What salary can a graduate expect in retail banking, actuarial and insurance roles?

Annual salary is one of the most important factors graduates consider when applying for jobs or schemes in financial services. Will it be enough? What perks are included? And, for the lucky few with more than one job offer, which company pays more?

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Graduates taking a series of exams can sometimes be offered a pay rise after every exam they pass.

Financial services careers encompass insurance, retail banking, actuarial work, risk and regulation. The competitive nature of their work means that businesses in these sectors are determined to attract the best and brightest graduates for their schemes. This means they sometimes don’t publish salary information in case another organisation offers something better. In addition, some retail banks and insurance companies do not release salary information until a job offer has been made. As a result, you’ll often see job adverts in which the rate of pay is simply given as ‘competitive’. That said, there is information out there about how much graduates in the financial services sector are paid.

How much does a graduate in retail banking, insurance or actuarial get paid?

According to research carried out by the Institute of Student Employers (ISE) in 2021, the median starting salary for graduates in the finance and professional services business sectors is £32,850 and the mean is £35,540. However, the ISE only takes into account results from its members, which are the largest organisations that take on graduates. Not all businesses were included so figures may vary. Bear in mind, too, that those in London often earn around £2,500–£5,000 more than those in the rest of the country. If you’re not based in London, the figure may be lower but so will your cost of living.

Other research, this time conducted by the recruitment agency Hays, also provides insights into what graduate are paid, this time via data on the salaries of candidates the agency has placed in roles in different industries.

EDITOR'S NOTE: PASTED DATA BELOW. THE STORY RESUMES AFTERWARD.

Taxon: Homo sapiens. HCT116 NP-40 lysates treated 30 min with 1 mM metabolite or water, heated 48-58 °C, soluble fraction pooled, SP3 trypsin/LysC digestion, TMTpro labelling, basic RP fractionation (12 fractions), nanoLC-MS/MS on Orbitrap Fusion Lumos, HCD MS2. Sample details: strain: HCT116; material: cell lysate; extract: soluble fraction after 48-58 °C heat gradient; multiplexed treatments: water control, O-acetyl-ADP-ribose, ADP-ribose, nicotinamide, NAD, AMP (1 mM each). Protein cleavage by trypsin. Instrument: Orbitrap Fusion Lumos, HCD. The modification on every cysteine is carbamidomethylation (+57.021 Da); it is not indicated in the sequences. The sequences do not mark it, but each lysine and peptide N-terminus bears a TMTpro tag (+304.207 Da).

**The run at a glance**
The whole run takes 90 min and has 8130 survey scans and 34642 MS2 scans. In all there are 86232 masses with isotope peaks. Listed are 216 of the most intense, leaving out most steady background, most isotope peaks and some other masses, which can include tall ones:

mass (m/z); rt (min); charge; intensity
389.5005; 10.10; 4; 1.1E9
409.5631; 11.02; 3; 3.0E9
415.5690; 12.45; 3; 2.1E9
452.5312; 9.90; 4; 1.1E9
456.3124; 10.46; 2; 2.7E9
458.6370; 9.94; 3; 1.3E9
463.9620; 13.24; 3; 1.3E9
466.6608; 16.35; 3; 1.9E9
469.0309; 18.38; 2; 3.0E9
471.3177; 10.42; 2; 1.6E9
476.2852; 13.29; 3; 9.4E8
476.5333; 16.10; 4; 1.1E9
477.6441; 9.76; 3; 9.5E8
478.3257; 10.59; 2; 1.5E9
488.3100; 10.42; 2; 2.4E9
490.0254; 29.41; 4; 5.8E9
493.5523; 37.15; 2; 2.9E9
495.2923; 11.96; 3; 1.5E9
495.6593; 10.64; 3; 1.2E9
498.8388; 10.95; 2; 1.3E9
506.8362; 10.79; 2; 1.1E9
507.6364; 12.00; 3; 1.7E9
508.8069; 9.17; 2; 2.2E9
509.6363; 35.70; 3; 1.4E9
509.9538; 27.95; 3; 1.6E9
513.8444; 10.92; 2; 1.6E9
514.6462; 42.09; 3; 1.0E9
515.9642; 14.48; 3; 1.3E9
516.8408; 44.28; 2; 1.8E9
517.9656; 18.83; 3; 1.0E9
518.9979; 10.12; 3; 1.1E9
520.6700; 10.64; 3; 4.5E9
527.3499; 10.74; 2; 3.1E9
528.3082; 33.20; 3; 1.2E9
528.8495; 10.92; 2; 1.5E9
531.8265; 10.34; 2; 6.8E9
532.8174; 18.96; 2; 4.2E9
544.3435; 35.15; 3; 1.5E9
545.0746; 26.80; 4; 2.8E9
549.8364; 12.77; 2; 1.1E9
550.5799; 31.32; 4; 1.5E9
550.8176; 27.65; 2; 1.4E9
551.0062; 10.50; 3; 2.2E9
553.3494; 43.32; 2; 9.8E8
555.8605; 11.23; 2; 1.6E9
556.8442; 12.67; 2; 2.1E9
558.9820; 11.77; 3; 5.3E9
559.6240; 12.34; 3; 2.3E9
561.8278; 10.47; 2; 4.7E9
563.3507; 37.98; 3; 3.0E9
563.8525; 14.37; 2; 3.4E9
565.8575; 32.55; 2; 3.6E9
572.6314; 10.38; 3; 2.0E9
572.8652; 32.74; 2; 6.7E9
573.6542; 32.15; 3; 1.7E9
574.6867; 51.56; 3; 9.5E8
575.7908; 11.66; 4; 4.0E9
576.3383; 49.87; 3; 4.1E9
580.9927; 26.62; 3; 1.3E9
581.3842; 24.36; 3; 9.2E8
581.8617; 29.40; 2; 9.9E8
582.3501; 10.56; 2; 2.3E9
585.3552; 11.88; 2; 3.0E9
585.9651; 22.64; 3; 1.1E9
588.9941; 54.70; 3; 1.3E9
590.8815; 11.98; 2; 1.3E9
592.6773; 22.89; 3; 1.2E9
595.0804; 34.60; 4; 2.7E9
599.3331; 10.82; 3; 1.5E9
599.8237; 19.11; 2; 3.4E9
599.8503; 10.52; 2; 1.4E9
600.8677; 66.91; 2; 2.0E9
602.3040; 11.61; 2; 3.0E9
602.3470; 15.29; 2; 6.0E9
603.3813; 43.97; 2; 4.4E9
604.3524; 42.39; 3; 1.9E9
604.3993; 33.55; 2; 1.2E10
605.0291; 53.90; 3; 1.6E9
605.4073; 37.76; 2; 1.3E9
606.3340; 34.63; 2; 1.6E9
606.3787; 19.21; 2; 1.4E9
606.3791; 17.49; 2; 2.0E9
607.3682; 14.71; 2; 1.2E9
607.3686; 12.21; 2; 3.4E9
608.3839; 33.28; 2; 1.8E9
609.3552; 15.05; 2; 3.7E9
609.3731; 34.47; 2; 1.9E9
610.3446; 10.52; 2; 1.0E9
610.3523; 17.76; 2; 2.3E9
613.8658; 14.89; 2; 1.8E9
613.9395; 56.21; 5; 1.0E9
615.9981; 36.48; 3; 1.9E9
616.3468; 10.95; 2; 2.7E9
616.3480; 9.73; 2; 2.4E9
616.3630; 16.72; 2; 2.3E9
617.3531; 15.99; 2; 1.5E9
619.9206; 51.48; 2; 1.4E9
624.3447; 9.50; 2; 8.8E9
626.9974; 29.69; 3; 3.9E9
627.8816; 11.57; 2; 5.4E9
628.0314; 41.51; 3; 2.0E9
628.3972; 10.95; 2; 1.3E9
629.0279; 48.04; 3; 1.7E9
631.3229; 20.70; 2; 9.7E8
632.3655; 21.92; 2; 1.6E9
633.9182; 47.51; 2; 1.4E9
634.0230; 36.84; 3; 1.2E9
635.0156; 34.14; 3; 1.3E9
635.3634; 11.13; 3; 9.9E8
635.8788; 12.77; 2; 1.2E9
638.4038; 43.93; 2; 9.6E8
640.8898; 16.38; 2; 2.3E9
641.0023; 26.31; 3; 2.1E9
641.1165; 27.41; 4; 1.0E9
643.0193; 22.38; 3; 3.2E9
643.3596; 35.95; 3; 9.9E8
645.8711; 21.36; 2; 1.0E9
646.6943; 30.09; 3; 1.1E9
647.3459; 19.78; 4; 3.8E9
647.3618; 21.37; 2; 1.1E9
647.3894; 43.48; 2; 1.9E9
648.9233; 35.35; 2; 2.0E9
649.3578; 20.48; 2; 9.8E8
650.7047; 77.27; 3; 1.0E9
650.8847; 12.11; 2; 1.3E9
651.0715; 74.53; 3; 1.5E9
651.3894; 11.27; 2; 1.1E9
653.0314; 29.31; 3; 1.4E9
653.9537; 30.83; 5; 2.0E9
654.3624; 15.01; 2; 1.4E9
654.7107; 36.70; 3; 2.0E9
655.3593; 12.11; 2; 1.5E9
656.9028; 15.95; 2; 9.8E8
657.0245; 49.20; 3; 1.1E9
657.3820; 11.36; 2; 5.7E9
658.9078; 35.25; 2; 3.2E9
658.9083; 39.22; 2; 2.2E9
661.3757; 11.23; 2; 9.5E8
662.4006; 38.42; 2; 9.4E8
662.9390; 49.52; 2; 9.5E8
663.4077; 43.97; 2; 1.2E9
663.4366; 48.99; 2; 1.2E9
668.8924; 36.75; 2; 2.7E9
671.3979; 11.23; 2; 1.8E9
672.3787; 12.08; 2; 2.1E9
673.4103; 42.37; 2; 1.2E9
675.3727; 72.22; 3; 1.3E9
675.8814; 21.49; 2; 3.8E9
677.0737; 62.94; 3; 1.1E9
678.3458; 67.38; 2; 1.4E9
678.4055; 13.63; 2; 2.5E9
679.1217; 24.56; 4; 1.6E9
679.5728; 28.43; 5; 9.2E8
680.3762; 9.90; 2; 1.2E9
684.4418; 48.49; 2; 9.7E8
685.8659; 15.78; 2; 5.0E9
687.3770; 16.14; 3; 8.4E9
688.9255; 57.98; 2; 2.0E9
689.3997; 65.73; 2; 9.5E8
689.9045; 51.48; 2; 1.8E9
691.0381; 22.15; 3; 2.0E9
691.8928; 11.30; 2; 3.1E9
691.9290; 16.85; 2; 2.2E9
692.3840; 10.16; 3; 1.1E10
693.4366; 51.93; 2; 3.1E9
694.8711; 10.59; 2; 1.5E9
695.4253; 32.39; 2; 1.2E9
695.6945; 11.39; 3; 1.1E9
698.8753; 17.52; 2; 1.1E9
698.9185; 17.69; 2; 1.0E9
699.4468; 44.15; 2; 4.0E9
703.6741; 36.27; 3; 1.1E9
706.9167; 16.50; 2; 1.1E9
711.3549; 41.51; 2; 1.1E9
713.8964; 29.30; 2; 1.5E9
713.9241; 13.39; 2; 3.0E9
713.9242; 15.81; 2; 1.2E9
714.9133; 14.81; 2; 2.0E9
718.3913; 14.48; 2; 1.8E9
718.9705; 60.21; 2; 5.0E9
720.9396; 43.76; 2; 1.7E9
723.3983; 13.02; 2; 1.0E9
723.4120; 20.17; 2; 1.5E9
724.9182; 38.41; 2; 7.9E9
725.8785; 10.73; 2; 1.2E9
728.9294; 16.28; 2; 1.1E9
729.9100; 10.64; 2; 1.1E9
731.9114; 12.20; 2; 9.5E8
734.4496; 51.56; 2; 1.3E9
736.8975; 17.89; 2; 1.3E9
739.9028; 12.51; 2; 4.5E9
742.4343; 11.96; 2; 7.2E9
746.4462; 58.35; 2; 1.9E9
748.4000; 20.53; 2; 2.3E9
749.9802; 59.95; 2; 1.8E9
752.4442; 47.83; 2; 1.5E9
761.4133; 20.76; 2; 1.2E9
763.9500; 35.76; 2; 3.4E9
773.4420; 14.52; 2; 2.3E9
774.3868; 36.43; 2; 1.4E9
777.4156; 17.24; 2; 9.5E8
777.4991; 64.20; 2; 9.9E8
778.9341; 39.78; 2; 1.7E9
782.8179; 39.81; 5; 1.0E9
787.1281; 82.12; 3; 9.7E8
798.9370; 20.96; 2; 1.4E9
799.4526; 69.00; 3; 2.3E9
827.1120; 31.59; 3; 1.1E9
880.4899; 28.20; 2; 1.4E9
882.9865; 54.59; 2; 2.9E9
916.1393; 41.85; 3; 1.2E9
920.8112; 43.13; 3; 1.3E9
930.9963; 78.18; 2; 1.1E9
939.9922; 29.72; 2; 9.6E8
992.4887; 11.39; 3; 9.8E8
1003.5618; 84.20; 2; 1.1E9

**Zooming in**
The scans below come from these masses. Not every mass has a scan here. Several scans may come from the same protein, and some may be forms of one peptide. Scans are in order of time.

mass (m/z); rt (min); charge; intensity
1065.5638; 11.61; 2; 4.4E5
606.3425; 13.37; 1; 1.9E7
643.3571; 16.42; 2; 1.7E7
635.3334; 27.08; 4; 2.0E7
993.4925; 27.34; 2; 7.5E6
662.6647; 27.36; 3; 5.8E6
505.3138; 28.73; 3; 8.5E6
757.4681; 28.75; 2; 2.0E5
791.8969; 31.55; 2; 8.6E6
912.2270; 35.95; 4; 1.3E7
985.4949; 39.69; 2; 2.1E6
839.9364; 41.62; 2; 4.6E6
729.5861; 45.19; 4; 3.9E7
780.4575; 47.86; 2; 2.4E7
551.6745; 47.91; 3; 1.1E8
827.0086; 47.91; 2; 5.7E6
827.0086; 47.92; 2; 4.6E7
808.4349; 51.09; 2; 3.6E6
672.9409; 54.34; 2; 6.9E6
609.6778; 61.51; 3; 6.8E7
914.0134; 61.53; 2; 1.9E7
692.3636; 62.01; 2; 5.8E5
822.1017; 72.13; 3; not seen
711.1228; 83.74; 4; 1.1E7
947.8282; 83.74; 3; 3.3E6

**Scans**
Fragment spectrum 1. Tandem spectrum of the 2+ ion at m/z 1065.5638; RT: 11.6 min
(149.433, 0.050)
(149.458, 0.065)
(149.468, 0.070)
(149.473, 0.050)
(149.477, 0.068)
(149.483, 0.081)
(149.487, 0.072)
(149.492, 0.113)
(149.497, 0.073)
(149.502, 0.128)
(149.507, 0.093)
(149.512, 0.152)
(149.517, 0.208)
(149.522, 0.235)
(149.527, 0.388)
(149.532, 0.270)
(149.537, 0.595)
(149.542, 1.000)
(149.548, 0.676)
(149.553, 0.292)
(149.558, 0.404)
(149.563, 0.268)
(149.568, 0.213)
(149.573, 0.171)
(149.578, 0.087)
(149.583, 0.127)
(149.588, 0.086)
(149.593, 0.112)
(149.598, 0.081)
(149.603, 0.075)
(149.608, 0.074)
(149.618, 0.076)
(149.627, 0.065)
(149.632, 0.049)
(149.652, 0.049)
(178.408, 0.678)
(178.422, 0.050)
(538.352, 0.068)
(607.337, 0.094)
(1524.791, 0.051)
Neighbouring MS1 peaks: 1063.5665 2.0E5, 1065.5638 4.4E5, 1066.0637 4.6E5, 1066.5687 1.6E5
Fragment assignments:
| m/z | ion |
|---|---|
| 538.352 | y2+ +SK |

In 2021, the data showed that the median typical salaries for graduates working in general insurance were as follows:

  • £33,000 in London
  • £30,000 in south-east England
  • £29,000 in the East Midlands and West Midlands
  • £28,000 in north-east England and in Yorkshire and the Humber
  • £27,000 in north-west England

How much you’re likely to be paid also depends on your area of work. For instance, the median typical salary for a graduate working in pensions is slightly lower according to the Hays research:

  • £30,000 in London
  • £27,000 in the south and midlands
  • £25,000 in the north and Scotland

Some companies offer regular pay rises, although this is more likely to happen once you have completed your graduate scheme. Additionally, graduates taking a series of exams, for example during an actuarial scheme, can sometimes be offered a pay rise after every exam they pass.

Which employers release salary information?

Employers that publish salary details include:

  • Bank of England – a starting salary of £31,000.
  • HMRC tax professional programme – a starting salary of £33,080
  • Lloyd’s – a starting salary of £30,000 for graduates working in insurance and actuarial
  • Lloyds Banking Group – from £31,000 (plus bonus) depending on the programme
  • NatWest Group – usually a starting salary of £31,000
  • Santander – a minimum £30,000 starting salary
  • Zurich Insurance Group – a starting salary of £28,000 for change and technology management, finance, and business management, and £31,000 for the actuarial and data programmes.

What sort of perks can I expect?

There are a wide range of benefits offered by employers within the financial services, with perks such as subsidised gym membership, discounts on travel, private health insurance, a season ticket loan, life assurance and contributions into a pension scheme being the most common.

Other incentives that may be offered are:

  • starting bonuses – these are not always stated on organisations’ websites, but Lloyds Banking Group says it offers this
  • financial support for professional qualifications – Lane Clark & Peacock offers this, alongside 40 days’ study leave and an allowance for study materials; plus you’ll be assigned a study mentor
  • the option to buy more or sell some of your holiday entitlement – Santander offers this
  • discounted tickets to events such as comedy nights, golf and theatre
  • the opportunity to buy technology such as a tablet, laptop or desktop computer by paying a fixed amount direct from your salary each month
  • flexible working, such as taking a career break or job share
  • an annual bonus or performance-related bonuses
  • a proportion of rental accommodation paid
  • free lunches, snacks or drinks in the office
  • access to a company car
  • dental insurance
  • retail or childcare vouchers, or discounts with travel companies
  • preferential rates for some of the organisation’s products
  • travel insurance
  • the opportunity to work abroad.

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